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The study conducted by University of Nebrasca - Lincoln (UNL) researchers discovered that almost 2 million people across the Great Plains and California live above aquifer sites contaminated with natural uranium.
UNL researchers Karrie Weber and Jason Nolan analysed data from about 275 000 groundwater samples in the High Plains and Central Valley aquifers. According to the results, many residents live less than a kilometer (about two thirds of a mile) from contaminated wells, which by far exceeds uranium guideline limits set by the Environmental Protection Agency (EPA).
The aquifer of the High Plains is the largest in the US, and it is responsible for providing drinking water and irrigation for the states from South Dakota through Nebraska into northern Texas. The Central Valley aquifer, largest reservoir of drinking water in the state of California, is situated among some of the California's most fertile land. These two aquifers are responsible for irrigating cropland that accounts for one-sixth of the annual revenue generated by US agriculture, according to the US Department of Agriculture 2012 census.
The intensity of groundwater contamination via uranium (red) and nitrate (blue) in two major aquifers and other sites throughout the nation. Image credit: UNL.
Uranium concentrations found in the aquifers across the High Plains are 89 times higher than the EPA standard proposes with nitrate concentrations greater by up to 189 times. In the Californian Central Valley, the aquifer reported up to 180 and 34 times the recommended EPA thresholds.
78% of the contaminated aquifers were linked to the presence of nitrate that originates from chemical fertilizers and animal waste. Nitrate is most commonly linked to groundwater contamination, and is responsible for mobilizing uranium through a series of bacterial and chemical reactions which oxidize the radioactive mineral, making it soluble in groundwater.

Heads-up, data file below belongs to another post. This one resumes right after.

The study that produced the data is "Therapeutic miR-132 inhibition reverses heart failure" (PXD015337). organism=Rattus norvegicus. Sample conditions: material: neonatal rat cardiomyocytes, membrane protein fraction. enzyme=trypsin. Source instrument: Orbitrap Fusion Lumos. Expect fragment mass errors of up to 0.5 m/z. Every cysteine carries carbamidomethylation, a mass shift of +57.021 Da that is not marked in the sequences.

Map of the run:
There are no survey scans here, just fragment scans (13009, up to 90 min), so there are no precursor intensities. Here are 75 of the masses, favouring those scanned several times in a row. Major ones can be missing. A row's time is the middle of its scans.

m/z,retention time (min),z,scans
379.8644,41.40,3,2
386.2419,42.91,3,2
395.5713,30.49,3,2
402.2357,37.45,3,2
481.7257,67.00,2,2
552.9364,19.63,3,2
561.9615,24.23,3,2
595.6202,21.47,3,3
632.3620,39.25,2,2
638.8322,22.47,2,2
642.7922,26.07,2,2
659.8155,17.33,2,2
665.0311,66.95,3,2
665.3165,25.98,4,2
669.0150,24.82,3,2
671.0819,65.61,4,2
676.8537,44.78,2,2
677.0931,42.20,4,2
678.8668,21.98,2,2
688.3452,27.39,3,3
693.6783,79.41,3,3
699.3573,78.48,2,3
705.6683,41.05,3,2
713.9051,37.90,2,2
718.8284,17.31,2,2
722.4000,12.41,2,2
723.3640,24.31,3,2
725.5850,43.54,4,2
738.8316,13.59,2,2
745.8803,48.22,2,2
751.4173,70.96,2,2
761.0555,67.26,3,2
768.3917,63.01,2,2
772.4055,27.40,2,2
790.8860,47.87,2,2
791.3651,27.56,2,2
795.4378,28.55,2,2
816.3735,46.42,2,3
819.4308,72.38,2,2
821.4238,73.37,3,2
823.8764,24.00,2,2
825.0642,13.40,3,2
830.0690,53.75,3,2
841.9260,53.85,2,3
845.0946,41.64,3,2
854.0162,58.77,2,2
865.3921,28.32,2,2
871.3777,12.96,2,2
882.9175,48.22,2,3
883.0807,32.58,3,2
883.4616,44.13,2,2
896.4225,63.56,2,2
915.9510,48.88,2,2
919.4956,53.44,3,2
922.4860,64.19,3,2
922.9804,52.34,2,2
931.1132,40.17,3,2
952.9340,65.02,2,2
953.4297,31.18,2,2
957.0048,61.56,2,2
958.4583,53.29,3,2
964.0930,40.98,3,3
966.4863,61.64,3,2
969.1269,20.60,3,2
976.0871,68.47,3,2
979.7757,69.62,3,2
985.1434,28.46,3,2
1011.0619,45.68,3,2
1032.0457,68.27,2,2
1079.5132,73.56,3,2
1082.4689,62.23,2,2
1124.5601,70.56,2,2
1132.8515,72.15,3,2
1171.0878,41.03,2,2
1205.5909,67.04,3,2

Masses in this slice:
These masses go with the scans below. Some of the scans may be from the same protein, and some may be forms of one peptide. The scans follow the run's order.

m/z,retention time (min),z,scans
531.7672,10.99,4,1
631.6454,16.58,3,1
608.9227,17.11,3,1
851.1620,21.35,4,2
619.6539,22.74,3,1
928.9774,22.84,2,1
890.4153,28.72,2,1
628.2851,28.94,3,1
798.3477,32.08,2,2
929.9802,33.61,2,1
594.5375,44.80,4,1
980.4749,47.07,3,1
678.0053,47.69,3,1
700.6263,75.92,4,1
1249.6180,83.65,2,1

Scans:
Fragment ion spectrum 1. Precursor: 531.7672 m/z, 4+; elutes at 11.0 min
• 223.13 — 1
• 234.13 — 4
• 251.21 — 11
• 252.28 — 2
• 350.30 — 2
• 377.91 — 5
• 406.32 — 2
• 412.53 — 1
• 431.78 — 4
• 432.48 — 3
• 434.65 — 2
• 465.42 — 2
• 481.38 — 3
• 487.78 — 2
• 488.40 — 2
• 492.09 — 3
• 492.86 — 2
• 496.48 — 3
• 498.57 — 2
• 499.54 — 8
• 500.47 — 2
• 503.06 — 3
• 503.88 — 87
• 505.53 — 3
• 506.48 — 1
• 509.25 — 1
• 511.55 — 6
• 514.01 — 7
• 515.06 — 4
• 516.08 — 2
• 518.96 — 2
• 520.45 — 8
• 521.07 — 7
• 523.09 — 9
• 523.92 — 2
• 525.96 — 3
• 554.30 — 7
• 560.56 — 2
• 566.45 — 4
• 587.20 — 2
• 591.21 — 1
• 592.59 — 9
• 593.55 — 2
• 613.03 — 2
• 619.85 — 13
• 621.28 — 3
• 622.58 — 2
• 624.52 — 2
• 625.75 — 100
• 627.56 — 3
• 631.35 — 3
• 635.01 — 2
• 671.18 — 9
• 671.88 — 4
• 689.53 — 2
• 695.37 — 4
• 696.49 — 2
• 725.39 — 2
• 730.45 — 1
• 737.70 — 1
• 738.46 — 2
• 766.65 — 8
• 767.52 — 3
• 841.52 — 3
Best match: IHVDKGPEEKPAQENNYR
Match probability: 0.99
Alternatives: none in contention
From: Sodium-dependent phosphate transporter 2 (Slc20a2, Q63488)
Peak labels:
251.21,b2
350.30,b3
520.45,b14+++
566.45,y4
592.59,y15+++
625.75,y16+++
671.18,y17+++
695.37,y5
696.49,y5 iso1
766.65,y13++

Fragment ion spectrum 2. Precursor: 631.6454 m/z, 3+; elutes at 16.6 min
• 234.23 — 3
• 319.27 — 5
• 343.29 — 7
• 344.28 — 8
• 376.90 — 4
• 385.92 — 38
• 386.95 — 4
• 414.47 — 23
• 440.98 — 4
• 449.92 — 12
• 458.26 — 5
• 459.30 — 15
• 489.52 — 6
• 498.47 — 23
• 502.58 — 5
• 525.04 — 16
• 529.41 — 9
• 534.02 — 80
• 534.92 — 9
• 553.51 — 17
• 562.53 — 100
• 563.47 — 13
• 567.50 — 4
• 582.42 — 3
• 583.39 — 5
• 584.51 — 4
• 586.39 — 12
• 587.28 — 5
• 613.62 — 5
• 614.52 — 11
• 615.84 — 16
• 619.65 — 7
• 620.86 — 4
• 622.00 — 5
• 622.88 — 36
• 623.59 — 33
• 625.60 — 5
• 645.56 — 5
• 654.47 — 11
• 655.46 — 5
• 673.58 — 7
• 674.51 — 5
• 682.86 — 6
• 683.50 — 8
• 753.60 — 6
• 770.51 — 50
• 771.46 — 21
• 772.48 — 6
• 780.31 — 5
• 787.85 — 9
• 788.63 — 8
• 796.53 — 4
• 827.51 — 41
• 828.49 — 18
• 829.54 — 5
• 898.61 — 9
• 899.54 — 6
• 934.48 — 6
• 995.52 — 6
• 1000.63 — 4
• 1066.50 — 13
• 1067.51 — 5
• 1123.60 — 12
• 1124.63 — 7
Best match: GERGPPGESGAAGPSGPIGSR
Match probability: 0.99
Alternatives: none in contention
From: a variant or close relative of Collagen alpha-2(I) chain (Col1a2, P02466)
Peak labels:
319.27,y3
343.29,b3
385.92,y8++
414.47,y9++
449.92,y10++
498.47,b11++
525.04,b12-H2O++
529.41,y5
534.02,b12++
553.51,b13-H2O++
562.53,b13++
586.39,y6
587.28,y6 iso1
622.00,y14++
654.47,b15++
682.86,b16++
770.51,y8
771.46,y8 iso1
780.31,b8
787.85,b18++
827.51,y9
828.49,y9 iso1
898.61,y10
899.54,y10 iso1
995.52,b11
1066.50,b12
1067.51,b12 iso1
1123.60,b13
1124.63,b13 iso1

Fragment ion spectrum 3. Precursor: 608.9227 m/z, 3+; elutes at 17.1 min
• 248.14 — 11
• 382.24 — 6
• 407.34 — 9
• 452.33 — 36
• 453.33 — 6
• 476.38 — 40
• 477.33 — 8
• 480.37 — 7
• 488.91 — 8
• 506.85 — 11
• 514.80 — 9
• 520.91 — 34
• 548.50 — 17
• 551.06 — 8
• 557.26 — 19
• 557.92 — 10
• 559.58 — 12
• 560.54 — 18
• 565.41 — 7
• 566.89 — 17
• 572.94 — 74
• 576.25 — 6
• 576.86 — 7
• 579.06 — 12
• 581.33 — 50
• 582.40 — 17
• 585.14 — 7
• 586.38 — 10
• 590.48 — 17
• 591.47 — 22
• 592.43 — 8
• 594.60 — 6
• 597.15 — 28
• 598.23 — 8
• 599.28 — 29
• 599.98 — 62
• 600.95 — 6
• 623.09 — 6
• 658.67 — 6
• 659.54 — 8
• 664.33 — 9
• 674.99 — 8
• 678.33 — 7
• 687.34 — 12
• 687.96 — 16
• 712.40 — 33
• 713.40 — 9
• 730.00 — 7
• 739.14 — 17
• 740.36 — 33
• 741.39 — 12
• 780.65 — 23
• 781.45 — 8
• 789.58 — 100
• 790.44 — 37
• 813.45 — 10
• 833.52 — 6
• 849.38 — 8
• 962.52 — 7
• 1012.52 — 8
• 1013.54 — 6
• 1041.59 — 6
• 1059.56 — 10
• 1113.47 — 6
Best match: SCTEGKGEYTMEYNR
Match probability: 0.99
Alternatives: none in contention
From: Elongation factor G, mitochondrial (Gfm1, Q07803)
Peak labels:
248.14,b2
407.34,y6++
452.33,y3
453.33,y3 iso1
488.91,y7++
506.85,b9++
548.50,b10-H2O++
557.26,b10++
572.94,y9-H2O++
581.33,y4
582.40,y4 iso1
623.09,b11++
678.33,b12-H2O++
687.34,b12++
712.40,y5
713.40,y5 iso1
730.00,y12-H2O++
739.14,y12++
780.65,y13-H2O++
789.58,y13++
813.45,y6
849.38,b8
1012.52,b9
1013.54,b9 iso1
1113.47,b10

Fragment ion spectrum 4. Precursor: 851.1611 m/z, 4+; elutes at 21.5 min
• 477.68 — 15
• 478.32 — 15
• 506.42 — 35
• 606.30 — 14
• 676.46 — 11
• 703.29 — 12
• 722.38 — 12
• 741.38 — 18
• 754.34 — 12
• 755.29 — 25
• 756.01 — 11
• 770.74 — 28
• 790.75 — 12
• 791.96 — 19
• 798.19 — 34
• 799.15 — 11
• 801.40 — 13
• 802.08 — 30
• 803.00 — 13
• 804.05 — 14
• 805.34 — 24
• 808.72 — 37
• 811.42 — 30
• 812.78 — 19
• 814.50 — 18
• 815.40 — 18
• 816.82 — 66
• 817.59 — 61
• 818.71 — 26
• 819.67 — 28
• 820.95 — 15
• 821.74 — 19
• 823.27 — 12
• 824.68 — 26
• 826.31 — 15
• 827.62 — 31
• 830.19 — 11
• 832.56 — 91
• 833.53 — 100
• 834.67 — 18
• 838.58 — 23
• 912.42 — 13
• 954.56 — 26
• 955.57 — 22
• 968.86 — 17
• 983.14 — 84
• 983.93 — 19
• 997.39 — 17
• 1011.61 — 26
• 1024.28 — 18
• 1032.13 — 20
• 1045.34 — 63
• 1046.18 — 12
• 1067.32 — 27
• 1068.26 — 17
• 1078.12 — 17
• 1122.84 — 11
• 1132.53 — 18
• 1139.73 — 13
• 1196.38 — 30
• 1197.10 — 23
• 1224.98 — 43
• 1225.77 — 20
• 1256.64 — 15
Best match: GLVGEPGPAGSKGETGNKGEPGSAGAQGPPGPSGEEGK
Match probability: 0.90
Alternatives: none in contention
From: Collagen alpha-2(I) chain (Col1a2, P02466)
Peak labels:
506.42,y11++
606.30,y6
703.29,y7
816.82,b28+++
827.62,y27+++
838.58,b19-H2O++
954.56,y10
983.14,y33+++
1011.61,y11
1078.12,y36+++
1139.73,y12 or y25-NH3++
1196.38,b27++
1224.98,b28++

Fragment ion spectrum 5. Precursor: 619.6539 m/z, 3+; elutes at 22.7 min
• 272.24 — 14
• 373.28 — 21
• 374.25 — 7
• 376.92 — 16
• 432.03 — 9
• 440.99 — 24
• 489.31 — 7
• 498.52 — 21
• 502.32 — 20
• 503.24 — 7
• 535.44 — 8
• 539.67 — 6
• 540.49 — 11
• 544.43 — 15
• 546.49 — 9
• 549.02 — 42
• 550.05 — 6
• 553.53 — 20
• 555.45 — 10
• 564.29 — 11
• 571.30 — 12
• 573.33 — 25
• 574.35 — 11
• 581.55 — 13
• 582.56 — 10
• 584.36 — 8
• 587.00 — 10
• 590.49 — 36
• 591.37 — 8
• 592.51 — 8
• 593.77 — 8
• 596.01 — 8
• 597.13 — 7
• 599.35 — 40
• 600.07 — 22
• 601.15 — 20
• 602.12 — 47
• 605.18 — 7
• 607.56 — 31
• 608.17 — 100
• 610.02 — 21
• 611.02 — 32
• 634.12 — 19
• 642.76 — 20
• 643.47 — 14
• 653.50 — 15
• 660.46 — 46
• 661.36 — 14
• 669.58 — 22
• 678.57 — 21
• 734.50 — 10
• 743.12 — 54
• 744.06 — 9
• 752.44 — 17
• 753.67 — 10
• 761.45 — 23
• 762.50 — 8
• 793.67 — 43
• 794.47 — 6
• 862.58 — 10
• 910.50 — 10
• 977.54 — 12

“It needs to be recognized that uranium is a widespread contaminant,” said Weber, assistant professor of biological, Earth and atmospheric sciences. “And we are creating this problem by producing a primary contaminant that leads to a secondary one.”
Research suggest long-term drinking of the contaminated water could cause kidney damage and heightened blood pressure. Weber explained it is possible the food crops are capable of accumulating uranium when irrigated with the water that already contains high concentrations.
“When you start thinking about how much water is drawn from these aquifers, it’s substantial relative to anywhere else in the world,” Weber explained. “These two aquifers are economically important – they play a significant role in feeding the nation – but they’re also important for health. What’s the point of having water if you can’t drink it or use it for irrigation?”
The water treatment plants expenses can reach up to tens of millions of dollars, which is usually out of financial reach of smaller rural communities. To address the issue the groundwater should be managed in a way to focus on the aquifers' sediment, which is a home to the bacteria species that breath and eat uranium, and can help to control it in that way.
- "Natural Uranium Contamination in Major US. Aquifers Linked to Nitrate" - Jason Nolan and Karrie A. Weber - Science&Technology Letters (2015) - doi: 10.1021/acs.estlett.5b00174
Featured image: The intensity of groundwater contamination via uranium (red) and nitrate (blue) in two major aquifers and other sites throughout the US. Image credit: UNL.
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